Do we have a process in place that prevents that kind of proliferation activity from occurring where there is no, obviously, request for an application? How do we know if a financial entity in China is investing in a European financial banker institution that then acquires a majority interest in an American small firm that is doing very targeted work for us? Which gives them that right, since they own a majority of it, once a year to go through the books of that company, in which case they would be able to see, perhaps, some sensitive technology that we are working on? Is there anything that exists to deal with that kind, and if not, why not?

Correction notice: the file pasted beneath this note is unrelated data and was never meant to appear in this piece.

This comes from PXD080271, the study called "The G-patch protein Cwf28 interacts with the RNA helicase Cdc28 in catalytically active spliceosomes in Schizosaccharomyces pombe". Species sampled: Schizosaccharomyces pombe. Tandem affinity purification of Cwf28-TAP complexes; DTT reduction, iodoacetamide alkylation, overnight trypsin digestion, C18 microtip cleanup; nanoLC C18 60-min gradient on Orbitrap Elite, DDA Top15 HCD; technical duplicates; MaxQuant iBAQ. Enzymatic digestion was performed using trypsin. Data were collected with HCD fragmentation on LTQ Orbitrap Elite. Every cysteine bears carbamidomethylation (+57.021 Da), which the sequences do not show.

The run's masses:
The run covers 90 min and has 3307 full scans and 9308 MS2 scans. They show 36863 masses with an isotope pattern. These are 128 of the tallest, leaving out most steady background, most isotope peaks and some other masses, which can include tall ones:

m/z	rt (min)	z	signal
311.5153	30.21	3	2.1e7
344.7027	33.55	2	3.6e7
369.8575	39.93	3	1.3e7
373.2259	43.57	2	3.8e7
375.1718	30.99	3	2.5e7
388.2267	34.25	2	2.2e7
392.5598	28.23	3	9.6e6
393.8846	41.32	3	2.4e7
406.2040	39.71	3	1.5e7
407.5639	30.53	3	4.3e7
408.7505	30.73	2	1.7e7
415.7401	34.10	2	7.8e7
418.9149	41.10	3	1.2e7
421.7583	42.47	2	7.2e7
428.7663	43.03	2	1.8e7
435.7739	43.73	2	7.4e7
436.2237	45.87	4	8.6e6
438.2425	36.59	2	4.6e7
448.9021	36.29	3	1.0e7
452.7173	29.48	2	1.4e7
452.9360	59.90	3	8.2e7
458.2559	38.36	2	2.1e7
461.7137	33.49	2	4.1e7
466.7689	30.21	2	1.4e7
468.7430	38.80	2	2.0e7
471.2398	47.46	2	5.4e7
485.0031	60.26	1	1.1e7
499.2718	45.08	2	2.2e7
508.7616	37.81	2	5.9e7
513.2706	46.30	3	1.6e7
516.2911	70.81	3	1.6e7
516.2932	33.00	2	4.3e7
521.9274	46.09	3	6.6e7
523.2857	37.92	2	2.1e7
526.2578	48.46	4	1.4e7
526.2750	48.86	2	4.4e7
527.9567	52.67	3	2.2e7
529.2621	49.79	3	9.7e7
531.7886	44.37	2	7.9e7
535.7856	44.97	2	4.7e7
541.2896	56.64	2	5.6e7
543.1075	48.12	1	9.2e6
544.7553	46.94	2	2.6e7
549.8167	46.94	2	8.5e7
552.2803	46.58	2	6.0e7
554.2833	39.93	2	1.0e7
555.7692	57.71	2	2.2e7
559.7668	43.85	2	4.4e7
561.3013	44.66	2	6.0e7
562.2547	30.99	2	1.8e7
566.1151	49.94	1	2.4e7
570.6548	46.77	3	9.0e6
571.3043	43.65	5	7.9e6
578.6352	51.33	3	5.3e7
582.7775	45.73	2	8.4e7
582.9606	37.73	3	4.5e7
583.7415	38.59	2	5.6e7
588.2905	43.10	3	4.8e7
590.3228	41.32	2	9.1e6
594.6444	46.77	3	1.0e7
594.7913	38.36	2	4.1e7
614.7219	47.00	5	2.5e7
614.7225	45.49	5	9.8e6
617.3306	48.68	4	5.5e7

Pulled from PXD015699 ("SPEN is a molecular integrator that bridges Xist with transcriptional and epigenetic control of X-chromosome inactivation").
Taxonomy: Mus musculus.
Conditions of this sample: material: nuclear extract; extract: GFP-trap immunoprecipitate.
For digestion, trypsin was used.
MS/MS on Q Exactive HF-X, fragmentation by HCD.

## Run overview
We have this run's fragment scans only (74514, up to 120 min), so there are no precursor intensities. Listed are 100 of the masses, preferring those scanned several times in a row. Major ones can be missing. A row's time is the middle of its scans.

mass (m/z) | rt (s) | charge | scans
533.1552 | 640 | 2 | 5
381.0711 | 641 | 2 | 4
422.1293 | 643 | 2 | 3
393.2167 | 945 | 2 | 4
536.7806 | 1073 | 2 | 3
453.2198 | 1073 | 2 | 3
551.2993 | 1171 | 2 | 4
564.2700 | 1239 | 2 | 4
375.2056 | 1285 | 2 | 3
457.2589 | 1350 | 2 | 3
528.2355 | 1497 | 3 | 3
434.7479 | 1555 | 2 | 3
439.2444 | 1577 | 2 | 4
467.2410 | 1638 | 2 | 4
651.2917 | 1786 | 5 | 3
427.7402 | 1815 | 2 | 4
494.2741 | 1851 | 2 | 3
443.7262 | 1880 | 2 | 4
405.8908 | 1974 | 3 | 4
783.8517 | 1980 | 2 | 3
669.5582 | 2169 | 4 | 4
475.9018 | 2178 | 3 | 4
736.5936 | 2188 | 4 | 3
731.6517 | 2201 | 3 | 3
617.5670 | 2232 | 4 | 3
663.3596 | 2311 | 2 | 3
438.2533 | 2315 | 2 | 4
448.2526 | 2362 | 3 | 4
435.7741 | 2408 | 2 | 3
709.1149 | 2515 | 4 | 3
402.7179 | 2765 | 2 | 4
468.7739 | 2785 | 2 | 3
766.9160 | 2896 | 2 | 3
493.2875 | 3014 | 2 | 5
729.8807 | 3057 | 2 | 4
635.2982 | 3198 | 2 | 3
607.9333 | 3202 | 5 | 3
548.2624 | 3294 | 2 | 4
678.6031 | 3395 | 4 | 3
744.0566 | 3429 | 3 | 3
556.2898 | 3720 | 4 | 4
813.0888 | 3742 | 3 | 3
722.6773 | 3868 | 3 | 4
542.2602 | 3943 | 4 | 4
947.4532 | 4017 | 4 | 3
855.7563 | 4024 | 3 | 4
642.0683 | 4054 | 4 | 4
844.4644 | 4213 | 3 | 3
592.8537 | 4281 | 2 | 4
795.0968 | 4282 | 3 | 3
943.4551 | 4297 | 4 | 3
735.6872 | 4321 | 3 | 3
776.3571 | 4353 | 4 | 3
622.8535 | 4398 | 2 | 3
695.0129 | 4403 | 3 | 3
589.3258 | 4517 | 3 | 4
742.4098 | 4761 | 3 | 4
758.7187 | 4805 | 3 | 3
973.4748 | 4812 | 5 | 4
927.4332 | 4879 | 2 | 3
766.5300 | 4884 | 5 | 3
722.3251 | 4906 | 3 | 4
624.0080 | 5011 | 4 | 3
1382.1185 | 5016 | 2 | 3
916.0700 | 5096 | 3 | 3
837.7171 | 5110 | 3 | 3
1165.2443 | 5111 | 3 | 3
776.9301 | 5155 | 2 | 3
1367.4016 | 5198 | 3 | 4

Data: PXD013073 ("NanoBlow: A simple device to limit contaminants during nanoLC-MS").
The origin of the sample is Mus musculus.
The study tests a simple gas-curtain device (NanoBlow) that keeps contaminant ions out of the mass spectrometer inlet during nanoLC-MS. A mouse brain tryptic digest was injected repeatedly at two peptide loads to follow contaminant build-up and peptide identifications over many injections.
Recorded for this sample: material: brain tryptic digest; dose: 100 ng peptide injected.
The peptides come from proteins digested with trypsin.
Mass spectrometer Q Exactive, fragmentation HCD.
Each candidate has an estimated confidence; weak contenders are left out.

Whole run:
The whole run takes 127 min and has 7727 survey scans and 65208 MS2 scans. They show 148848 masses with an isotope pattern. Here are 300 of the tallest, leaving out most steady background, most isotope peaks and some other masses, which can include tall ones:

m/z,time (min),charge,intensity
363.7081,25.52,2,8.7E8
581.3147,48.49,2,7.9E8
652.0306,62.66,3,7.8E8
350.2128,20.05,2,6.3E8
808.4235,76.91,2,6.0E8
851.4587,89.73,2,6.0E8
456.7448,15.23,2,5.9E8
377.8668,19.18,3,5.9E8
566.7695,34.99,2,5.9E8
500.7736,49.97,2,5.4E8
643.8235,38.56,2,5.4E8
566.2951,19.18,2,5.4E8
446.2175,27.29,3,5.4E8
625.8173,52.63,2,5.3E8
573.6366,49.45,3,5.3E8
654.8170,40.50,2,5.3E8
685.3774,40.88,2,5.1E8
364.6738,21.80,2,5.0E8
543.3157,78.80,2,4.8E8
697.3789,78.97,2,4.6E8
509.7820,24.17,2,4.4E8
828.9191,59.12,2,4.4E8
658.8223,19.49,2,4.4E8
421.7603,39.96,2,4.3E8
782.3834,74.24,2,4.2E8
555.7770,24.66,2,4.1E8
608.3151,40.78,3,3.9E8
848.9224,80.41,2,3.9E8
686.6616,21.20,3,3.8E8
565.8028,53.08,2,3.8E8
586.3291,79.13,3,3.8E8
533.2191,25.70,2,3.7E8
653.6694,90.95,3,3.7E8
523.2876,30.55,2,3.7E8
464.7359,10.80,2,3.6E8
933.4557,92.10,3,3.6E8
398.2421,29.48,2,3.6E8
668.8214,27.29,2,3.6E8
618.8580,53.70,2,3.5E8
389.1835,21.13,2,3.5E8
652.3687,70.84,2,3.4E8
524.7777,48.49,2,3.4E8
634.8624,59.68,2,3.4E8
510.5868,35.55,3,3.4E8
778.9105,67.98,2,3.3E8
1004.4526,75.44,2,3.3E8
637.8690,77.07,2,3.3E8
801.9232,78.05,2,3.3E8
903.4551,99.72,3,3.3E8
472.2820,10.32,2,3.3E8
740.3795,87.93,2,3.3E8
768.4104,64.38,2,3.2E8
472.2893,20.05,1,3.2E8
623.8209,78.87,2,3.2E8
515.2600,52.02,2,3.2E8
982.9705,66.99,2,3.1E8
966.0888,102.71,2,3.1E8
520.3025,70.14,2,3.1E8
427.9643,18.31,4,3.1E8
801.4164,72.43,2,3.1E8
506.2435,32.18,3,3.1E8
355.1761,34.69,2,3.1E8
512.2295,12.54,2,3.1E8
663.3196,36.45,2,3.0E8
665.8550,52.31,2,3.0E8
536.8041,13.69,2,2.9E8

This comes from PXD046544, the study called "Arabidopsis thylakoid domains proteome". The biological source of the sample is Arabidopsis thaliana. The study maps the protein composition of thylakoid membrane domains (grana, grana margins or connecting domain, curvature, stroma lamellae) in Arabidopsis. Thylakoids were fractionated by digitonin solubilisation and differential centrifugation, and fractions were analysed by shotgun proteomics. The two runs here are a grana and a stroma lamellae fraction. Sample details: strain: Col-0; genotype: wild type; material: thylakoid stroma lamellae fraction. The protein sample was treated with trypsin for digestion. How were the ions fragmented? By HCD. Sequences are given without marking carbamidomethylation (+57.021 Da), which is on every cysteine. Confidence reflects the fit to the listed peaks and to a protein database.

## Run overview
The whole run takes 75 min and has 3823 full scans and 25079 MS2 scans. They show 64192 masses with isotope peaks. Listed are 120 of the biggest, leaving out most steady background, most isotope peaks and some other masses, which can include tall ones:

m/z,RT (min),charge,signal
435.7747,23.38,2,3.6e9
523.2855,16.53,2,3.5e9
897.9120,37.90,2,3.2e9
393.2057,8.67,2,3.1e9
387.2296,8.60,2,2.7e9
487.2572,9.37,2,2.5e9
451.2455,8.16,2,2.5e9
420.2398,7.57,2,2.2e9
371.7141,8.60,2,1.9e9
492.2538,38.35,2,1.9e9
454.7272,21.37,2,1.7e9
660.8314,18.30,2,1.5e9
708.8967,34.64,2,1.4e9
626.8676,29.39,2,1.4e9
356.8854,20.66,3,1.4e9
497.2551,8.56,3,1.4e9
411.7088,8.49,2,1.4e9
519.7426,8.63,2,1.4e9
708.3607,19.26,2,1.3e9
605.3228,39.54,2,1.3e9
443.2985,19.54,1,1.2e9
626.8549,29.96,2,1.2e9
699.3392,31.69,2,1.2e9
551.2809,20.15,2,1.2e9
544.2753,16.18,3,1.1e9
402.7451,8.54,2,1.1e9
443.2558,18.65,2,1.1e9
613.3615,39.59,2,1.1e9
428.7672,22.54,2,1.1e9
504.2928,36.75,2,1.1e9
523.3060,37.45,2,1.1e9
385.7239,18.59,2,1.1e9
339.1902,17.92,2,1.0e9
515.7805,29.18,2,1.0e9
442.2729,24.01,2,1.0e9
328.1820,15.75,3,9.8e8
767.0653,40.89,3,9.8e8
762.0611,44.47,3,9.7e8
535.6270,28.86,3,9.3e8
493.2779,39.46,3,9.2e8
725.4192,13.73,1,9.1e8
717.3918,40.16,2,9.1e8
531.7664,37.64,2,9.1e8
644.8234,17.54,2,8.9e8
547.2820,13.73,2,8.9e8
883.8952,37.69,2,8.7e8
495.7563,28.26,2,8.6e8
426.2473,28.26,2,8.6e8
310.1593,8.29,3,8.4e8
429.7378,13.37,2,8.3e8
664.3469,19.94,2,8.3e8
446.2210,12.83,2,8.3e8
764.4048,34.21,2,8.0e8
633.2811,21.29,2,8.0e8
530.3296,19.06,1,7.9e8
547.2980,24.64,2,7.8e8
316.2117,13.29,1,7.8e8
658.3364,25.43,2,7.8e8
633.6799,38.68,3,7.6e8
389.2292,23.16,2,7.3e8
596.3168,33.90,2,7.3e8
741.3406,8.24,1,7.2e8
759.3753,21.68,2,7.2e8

And my final point, which I will ask you to respond to, Secretary Crouch, is the current role of the Secretary of Defense in the commodity classification process, does he have the ability to object to the Secretary of Commerce's classification, yes or no? Does he have the ability to object?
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    Mr. CROUCH. I do not believe he has the ability to object.
    Mr. WELDON. So, then, why does the DOD not support Section, in the HIRC bill, 401H, which allows DOD to object? Or do you support that?
    Mr. CROUCH. Because we think that the Department's equities are adequately protected by the fact that the Department must be notified, and in the event that a classification were to go in such a way that we thought was injurious to the national security, that we would have the right to escalate that.